Indexed on: 25 Jan '17Published on: 25 Jan '17Published in: Journal of immunology (Baltimore, Md. : 1950)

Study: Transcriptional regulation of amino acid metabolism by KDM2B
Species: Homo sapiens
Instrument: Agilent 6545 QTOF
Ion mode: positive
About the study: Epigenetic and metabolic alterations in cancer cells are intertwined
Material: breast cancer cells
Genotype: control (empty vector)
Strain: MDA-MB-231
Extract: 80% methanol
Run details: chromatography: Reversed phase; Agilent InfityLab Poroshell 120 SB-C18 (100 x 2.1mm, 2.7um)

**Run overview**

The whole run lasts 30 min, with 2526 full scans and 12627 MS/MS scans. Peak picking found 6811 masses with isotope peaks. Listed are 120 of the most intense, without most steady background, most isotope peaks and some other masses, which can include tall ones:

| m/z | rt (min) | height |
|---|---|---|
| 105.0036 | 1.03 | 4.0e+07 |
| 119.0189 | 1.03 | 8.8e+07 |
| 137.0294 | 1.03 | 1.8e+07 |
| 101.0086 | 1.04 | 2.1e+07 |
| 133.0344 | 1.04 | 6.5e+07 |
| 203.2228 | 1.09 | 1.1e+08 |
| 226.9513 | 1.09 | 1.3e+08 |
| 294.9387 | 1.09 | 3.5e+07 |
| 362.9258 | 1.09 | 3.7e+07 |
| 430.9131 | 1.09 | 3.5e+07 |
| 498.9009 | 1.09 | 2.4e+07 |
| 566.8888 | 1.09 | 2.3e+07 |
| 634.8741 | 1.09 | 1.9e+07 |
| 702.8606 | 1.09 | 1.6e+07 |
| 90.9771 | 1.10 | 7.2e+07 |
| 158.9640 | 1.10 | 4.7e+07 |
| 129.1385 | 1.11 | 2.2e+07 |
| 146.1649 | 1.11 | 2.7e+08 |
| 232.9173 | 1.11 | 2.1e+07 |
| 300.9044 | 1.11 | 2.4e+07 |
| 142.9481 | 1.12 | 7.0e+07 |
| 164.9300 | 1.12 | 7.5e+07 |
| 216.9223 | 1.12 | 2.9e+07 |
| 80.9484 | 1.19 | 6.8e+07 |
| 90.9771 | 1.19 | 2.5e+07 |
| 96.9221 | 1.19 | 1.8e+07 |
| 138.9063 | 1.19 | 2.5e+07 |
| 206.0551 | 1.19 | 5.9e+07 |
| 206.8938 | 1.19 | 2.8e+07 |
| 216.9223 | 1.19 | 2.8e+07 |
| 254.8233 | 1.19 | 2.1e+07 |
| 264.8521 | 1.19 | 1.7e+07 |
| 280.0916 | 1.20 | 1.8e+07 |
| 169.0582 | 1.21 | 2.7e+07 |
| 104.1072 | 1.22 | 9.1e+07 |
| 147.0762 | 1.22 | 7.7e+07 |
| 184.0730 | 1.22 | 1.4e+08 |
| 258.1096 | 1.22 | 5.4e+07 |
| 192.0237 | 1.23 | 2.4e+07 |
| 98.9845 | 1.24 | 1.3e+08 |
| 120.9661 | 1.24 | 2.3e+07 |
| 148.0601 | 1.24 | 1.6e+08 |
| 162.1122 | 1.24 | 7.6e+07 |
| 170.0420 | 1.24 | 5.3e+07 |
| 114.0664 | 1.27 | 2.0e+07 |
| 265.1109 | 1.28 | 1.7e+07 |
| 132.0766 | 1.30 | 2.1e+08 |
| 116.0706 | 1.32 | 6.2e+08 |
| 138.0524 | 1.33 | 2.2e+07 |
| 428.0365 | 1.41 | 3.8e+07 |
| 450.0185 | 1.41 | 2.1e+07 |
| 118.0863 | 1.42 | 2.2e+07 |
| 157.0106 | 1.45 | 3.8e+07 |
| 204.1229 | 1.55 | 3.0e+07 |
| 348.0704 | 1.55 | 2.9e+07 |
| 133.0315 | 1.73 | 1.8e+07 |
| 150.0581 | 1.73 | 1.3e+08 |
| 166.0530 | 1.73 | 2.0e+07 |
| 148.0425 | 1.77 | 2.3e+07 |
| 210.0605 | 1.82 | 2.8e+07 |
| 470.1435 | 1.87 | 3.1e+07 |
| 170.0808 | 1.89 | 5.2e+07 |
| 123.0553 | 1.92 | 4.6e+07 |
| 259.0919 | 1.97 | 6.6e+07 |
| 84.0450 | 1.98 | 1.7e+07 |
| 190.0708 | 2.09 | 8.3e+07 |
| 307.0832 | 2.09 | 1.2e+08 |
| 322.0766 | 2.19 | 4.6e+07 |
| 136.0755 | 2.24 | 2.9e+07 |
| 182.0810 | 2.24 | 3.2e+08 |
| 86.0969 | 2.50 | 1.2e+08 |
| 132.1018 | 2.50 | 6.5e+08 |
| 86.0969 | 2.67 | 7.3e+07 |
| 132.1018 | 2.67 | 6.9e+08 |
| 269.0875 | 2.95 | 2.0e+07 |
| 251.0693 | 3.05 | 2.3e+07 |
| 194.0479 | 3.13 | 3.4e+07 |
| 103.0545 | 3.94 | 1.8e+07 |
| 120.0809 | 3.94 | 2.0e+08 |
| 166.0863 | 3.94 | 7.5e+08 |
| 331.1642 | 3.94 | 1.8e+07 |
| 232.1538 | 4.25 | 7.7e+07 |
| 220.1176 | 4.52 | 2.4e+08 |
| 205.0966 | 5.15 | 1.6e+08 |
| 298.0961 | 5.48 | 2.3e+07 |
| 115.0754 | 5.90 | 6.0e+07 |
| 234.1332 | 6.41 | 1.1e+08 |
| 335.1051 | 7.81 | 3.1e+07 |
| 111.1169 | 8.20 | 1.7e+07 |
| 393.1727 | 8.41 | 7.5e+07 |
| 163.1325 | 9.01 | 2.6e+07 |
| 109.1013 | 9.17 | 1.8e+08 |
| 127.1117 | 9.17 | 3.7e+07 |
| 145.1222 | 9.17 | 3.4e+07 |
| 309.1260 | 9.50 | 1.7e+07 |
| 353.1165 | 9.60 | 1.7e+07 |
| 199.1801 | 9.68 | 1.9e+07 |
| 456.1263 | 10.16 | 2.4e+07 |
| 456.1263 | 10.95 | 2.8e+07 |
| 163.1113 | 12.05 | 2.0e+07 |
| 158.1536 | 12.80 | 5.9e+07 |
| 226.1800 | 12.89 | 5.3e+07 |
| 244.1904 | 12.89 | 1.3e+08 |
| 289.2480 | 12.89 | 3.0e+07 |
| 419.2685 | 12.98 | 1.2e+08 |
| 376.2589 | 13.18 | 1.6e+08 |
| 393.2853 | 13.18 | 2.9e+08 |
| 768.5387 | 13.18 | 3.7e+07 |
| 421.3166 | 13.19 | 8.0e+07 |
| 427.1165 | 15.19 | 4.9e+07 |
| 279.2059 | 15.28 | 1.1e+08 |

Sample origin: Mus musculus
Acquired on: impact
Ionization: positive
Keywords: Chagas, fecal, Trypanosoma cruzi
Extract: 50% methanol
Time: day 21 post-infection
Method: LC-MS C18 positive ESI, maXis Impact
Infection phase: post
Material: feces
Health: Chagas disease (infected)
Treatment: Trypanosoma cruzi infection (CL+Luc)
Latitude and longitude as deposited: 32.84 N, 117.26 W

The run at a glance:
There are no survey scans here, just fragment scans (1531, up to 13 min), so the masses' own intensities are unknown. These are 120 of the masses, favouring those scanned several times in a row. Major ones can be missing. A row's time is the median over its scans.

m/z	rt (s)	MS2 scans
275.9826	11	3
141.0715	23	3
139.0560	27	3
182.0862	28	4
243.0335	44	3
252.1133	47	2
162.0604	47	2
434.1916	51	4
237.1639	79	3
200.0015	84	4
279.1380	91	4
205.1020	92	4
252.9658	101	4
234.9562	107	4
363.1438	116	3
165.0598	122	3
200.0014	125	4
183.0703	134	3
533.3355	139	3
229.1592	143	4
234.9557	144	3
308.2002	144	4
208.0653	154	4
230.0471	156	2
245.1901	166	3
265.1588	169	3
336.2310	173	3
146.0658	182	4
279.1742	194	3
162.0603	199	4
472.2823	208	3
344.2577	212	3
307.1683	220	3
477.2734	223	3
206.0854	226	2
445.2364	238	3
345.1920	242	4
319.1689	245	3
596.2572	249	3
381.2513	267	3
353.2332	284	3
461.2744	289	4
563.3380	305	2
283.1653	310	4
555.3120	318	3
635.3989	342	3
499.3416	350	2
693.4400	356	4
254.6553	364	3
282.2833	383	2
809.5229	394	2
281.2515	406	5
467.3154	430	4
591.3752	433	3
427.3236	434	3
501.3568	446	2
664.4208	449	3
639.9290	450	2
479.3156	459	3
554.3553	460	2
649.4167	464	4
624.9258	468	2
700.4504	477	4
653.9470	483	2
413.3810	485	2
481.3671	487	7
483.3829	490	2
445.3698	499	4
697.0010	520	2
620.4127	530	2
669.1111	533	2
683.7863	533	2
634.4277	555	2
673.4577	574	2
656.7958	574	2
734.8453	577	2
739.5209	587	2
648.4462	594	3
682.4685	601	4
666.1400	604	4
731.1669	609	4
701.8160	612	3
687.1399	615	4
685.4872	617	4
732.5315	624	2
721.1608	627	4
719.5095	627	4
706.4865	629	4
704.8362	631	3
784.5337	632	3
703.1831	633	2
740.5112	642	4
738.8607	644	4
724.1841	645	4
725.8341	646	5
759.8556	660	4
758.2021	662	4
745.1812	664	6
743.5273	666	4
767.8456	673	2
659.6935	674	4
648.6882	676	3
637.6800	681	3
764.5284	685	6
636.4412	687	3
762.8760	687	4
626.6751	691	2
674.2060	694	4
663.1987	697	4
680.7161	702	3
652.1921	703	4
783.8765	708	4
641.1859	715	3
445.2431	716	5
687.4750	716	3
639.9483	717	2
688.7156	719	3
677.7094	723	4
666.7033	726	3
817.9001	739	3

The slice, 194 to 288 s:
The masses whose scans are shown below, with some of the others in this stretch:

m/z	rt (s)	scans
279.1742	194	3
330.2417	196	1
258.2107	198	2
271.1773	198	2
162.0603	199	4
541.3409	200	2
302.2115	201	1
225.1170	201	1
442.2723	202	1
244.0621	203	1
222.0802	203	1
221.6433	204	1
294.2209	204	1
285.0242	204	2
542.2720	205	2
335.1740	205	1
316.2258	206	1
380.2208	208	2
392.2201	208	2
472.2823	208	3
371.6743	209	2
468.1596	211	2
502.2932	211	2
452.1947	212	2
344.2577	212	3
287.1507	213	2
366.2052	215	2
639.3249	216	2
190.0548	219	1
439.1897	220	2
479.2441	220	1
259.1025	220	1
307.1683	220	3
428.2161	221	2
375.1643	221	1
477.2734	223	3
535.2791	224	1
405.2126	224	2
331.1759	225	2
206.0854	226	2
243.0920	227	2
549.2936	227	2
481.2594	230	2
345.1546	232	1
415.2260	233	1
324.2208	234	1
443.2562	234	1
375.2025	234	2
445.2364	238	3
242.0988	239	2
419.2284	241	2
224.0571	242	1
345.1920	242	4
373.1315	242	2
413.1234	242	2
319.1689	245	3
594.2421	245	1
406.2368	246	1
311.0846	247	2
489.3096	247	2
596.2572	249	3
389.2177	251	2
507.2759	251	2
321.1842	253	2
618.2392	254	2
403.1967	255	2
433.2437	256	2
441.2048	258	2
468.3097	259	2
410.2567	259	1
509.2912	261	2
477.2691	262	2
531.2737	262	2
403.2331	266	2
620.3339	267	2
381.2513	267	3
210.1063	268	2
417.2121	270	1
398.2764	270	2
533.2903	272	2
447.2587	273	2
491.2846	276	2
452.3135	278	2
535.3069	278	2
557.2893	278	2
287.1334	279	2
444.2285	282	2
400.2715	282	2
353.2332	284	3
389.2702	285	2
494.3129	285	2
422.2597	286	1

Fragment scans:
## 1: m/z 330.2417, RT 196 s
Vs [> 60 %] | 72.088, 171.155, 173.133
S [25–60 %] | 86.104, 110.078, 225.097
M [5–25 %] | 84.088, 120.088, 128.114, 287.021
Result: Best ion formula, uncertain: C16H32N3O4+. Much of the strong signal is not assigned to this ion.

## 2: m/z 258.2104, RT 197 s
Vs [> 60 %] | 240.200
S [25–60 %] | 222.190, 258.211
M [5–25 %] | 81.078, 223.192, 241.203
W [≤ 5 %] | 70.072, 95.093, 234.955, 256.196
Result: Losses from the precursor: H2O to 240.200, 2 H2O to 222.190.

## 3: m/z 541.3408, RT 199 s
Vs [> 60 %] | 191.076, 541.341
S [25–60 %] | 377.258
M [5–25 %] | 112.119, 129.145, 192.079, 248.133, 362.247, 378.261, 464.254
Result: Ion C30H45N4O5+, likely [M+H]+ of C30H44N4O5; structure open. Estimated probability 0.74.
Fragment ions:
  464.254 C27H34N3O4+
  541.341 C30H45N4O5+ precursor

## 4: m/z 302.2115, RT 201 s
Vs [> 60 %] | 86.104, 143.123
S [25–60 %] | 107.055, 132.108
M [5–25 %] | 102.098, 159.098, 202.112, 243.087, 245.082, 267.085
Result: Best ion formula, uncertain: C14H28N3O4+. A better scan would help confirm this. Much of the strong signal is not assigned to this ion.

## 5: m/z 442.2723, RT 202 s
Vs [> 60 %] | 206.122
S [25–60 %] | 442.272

T cell activation is an energy-demanding process fueled by increased glucose consumption and accompanied by upregulation of the insulin receptor (INSR). In this article, we report that silencing the INSR in inducible knockdown rats impairs selective T cell functions but not thymocyte development. Glucose transport and glycolysis in activated CD4(+) T cells were compromised in the absence of the INSR, which was associated with alterations in intracellular signaling pathways. The observed metabolic defects coincided with reduced cytokine production, proliferation, and migration, as well as increased apoptosis of CD4(+) T cells. The cytotoxicity of CD8(+) T cells in response to alloantigens was also diminished under these conditions, whereas the frequency and suppressive capacity of regulatory T cells were unaffected. The observed impairments proved to be decisive in vivo because silencing of the INSR attenuated clinical symptoms in animal models of acute graft-versus-host disease and multiple sclerosis. Taken together, our results suggest that upregulation of the INSR on T cells following activation is required for efficient adaptive immunity.